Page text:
OK, so everyone (including myself) was disappointed that there was no bread stuffing on the table, but this dish was a winner, even with the bachelor crowd! I loved the addition of the kasha, figs and chestnuts. The amounts given are, of course, estimates, and should be changed up to suit your tastes and/or pantry contents. There was more than enough stuffing for 2 large (halved) and 2 small acorn squash; I would recommend it for 4 large, halved squash instead, but plan on half of a half as one serving size as a side dish.
A note on leftovers: I couldn't get over my craving for bread stuffing, I got myself a couple of day-old loaves at the House of Bread (garden herb and whole wheat), cubed up a few slices of each and tossed it together with the leftover stuffing. I scooped out what was leftover of the squash flesh, chopped it up a bit, and threw it in too. Tossed everything together with some broth, the leftover gravy and some additional spices. Yummy again!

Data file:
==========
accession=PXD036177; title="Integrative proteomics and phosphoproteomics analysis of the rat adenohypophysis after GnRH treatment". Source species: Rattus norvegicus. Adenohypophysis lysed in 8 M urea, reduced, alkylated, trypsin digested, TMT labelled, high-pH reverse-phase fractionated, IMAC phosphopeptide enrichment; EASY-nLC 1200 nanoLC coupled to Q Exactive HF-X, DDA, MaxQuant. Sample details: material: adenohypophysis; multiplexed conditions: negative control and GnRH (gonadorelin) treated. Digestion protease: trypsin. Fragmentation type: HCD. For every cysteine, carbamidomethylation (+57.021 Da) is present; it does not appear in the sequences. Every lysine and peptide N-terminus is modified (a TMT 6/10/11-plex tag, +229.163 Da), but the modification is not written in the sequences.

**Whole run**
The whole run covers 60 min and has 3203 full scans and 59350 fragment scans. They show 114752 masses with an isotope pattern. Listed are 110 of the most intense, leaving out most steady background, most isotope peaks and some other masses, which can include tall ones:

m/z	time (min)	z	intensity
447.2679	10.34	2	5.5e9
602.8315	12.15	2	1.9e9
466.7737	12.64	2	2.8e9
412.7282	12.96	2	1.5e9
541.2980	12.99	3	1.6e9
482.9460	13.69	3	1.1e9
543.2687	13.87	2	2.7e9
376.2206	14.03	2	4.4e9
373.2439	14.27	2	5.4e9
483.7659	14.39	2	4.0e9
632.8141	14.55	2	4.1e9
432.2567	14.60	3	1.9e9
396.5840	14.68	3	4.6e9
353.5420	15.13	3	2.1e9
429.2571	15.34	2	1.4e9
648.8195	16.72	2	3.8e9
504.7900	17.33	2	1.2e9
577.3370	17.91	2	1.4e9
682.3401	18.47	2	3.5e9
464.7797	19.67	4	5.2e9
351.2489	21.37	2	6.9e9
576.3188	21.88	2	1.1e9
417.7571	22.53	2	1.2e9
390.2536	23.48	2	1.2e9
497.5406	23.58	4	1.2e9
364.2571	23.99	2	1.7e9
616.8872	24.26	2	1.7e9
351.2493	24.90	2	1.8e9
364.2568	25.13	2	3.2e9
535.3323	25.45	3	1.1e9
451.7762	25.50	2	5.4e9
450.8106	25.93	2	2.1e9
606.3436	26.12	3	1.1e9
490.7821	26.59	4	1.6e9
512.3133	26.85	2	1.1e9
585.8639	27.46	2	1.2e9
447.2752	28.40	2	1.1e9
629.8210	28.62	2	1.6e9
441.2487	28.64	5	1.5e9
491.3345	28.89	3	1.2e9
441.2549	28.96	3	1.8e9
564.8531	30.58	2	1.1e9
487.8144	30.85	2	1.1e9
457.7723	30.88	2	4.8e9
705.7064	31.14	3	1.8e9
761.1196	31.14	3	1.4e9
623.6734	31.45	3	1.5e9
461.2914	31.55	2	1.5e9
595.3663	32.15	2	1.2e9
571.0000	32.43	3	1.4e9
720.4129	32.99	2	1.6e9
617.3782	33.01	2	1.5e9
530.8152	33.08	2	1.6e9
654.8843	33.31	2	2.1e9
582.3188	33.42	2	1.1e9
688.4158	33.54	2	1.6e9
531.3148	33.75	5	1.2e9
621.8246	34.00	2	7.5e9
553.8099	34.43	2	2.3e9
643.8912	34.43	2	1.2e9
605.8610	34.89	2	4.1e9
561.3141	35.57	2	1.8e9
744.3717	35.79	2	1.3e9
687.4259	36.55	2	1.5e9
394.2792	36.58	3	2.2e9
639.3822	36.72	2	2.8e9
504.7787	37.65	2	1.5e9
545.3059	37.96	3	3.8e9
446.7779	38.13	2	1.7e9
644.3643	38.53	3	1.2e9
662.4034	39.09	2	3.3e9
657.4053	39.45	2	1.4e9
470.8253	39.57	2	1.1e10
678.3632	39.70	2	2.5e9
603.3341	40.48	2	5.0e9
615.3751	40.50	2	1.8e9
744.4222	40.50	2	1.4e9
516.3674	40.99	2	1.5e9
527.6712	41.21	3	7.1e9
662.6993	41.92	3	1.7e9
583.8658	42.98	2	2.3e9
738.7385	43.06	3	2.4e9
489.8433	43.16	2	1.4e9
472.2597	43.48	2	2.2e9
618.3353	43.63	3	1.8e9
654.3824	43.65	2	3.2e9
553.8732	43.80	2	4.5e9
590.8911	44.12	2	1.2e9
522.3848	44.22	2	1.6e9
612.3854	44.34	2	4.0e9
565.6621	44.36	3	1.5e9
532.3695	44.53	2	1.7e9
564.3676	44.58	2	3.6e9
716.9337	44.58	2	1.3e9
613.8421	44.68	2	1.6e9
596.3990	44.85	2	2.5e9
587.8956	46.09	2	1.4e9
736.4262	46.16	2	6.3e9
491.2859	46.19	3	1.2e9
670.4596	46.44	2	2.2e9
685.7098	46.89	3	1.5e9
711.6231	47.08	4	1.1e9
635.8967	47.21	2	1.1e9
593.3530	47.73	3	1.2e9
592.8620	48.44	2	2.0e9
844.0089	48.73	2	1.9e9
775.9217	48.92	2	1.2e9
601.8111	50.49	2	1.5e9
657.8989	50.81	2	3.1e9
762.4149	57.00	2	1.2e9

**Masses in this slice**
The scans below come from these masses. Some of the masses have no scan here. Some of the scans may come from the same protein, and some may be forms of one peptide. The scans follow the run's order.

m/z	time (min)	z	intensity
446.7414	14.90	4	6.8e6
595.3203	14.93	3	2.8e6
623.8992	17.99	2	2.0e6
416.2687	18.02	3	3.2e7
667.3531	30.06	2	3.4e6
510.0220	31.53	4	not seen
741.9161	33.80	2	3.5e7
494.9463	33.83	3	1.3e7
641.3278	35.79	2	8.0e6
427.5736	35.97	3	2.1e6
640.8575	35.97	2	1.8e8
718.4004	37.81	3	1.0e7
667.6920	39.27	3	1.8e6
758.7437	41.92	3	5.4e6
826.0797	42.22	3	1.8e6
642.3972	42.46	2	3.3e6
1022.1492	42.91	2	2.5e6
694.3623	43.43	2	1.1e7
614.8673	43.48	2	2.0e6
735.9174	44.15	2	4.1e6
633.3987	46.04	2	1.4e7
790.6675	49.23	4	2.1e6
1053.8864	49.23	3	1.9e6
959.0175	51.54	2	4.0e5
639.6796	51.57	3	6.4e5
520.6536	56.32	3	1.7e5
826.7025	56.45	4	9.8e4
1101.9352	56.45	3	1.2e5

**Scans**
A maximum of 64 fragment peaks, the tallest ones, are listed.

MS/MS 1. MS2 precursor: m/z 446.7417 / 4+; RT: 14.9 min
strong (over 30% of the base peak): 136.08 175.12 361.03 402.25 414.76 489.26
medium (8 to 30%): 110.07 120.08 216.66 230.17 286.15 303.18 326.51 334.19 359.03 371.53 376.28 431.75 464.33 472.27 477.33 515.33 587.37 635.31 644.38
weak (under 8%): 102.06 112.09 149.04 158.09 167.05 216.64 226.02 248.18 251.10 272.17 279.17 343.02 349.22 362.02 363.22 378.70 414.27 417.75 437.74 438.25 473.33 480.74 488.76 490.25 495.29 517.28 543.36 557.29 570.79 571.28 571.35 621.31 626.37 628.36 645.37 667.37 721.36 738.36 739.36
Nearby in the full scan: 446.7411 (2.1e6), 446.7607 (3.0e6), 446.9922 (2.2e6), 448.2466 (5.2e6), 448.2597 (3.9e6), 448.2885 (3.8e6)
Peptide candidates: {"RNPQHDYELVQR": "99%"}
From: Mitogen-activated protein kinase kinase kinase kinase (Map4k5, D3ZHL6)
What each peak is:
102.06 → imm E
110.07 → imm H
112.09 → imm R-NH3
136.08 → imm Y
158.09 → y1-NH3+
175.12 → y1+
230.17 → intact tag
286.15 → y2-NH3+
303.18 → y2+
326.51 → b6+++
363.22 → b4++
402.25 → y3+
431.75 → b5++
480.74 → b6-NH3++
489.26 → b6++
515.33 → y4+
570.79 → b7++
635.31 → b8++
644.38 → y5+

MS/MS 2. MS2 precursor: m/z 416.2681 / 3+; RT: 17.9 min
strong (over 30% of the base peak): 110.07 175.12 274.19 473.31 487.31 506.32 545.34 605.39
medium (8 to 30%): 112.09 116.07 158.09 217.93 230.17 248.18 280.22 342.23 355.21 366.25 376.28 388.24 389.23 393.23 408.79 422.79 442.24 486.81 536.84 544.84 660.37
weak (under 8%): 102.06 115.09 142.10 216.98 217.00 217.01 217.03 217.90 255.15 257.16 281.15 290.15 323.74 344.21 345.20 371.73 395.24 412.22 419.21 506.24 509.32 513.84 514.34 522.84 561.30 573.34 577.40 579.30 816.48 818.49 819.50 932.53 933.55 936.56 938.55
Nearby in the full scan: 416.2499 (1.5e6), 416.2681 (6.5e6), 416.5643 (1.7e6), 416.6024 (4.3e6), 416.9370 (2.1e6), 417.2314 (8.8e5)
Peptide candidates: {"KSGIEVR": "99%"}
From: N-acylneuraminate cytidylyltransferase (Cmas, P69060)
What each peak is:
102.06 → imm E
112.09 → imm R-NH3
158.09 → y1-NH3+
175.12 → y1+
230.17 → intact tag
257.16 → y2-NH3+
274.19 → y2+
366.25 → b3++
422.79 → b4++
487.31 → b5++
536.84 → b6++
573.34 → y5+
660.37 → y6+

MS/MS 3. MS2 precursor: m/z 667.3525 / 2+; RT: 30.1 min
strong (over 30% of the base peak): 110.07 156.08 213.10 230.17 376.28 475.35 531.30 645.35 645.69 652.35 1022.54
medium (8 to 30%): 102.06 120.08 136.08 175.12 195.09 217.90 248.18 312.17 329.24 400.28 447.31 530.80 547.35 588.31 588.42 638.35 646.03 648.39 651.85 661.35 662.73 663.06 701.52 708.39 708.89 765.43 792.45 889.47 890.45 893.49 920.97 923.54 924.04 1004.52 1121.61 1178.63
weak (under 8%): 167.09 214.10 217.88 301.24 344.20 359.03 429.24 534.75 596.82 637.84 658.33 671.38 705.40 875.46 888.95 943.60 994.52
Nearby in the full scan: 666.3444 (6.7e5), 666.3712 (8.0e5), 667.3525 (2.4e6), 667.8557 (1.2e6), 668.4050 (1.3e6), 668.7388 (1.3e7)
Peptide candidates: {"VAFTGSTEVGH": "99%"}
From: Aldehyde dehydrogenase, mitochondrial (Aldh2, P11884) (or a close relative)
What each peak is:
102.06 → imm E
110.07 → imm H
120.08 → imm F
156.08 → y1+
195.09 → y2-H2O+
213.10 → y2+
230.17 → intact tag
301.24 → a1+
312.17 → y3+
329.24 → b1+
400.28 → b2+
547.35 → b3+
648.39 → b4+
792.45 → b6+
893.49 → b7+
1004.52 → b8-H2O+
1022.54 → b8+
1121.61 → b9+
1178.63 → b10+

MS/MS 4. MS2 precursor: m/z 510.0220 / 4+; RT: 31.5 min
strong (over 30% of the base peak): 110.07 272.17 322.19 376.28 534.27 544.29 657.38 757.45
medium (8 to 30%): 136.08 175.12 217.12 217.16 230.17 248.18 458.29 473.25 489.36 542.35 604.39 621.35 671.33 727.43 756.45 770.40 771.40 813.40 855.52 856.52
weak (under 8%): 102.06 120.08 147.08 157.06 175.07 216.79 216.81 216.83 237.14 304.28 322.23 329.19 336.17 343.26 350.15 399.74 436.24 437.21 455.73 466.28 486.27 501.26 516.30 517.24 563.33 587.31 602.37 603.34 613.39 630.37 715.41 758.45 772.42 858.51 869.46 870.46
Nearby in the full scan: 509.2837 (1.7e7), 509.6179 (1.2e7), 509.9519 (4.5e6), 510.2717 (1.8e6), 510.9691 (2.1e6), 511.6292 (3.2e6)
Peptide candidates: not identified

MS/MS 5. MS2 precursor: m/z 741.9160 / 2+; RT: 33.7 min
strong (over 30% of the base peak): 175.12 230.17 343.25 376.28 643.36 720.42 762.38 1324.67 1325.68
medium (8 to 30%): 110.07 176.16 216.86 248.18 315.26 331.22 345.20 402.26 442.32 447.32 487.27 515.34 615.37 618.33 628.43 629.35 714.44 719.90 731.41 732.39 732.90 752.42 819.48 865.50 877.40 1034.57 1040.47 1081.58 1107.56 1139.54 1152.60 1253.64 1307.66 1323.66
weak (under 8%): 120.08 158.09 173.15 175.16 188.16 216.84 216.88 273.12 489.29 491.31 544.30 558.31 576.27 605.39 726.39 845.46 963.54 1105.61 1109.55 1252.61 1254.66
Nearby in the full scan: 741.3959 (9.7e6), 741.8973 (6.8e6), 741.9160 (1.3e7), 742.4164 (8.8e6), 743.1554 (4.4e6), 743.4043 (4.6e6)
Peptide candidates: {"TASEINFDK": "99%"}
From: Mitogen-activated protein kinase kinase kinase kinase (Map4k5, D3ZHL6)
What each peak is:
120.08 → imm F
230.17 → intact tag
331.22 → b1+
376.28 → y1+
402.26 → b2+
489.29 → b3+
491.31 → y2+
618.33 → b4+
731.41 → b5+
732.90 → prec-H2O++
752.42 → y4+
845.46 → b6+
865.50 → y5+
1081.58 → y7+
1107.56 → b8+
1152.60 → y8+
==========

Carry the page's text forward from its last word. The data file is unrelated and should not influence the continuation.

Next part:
• 1 cup cooked red quinoa
  • 1/2 cup cooked kasha
  • 1 cup chopped dried figs
  • 1 cup chopped apples
  • 1/4 cup dried cranberries, raisins or currants
  • 1/2 cup chopped chestnuts
  • 1/2 cup chopped celery
  • 1/2 cup chopped onion
  • 1/4 cup slivered almonds, toasted (walnuts or hazelnuts would good, too)
  • 1 Tbs poppy seeds
  • 1/3 cup white wine, orange or apple juice
  • 2 Tbs olive oil, divided
  • 1/4 cup water or broth
  • 1/2 tsp orange zest
  • 1 tsp salt
  • 1 tsp black pepper
  • 1/4 tsp each coriander, allspice and cinnamon
Saute onions and celery in 1 Tbs oil until onions are translucent. Toss together with remaining ingredients. Spoon into hollowed out squash halves and bake for 45 minutes to one hour at 350 degrees. Note: I suggest baking them covered, at least for the first 30 minutes, otherwise the top layer of grains will dry out and get very crunchy.

Brussels Sprouts with Bacon and Mustard Seeds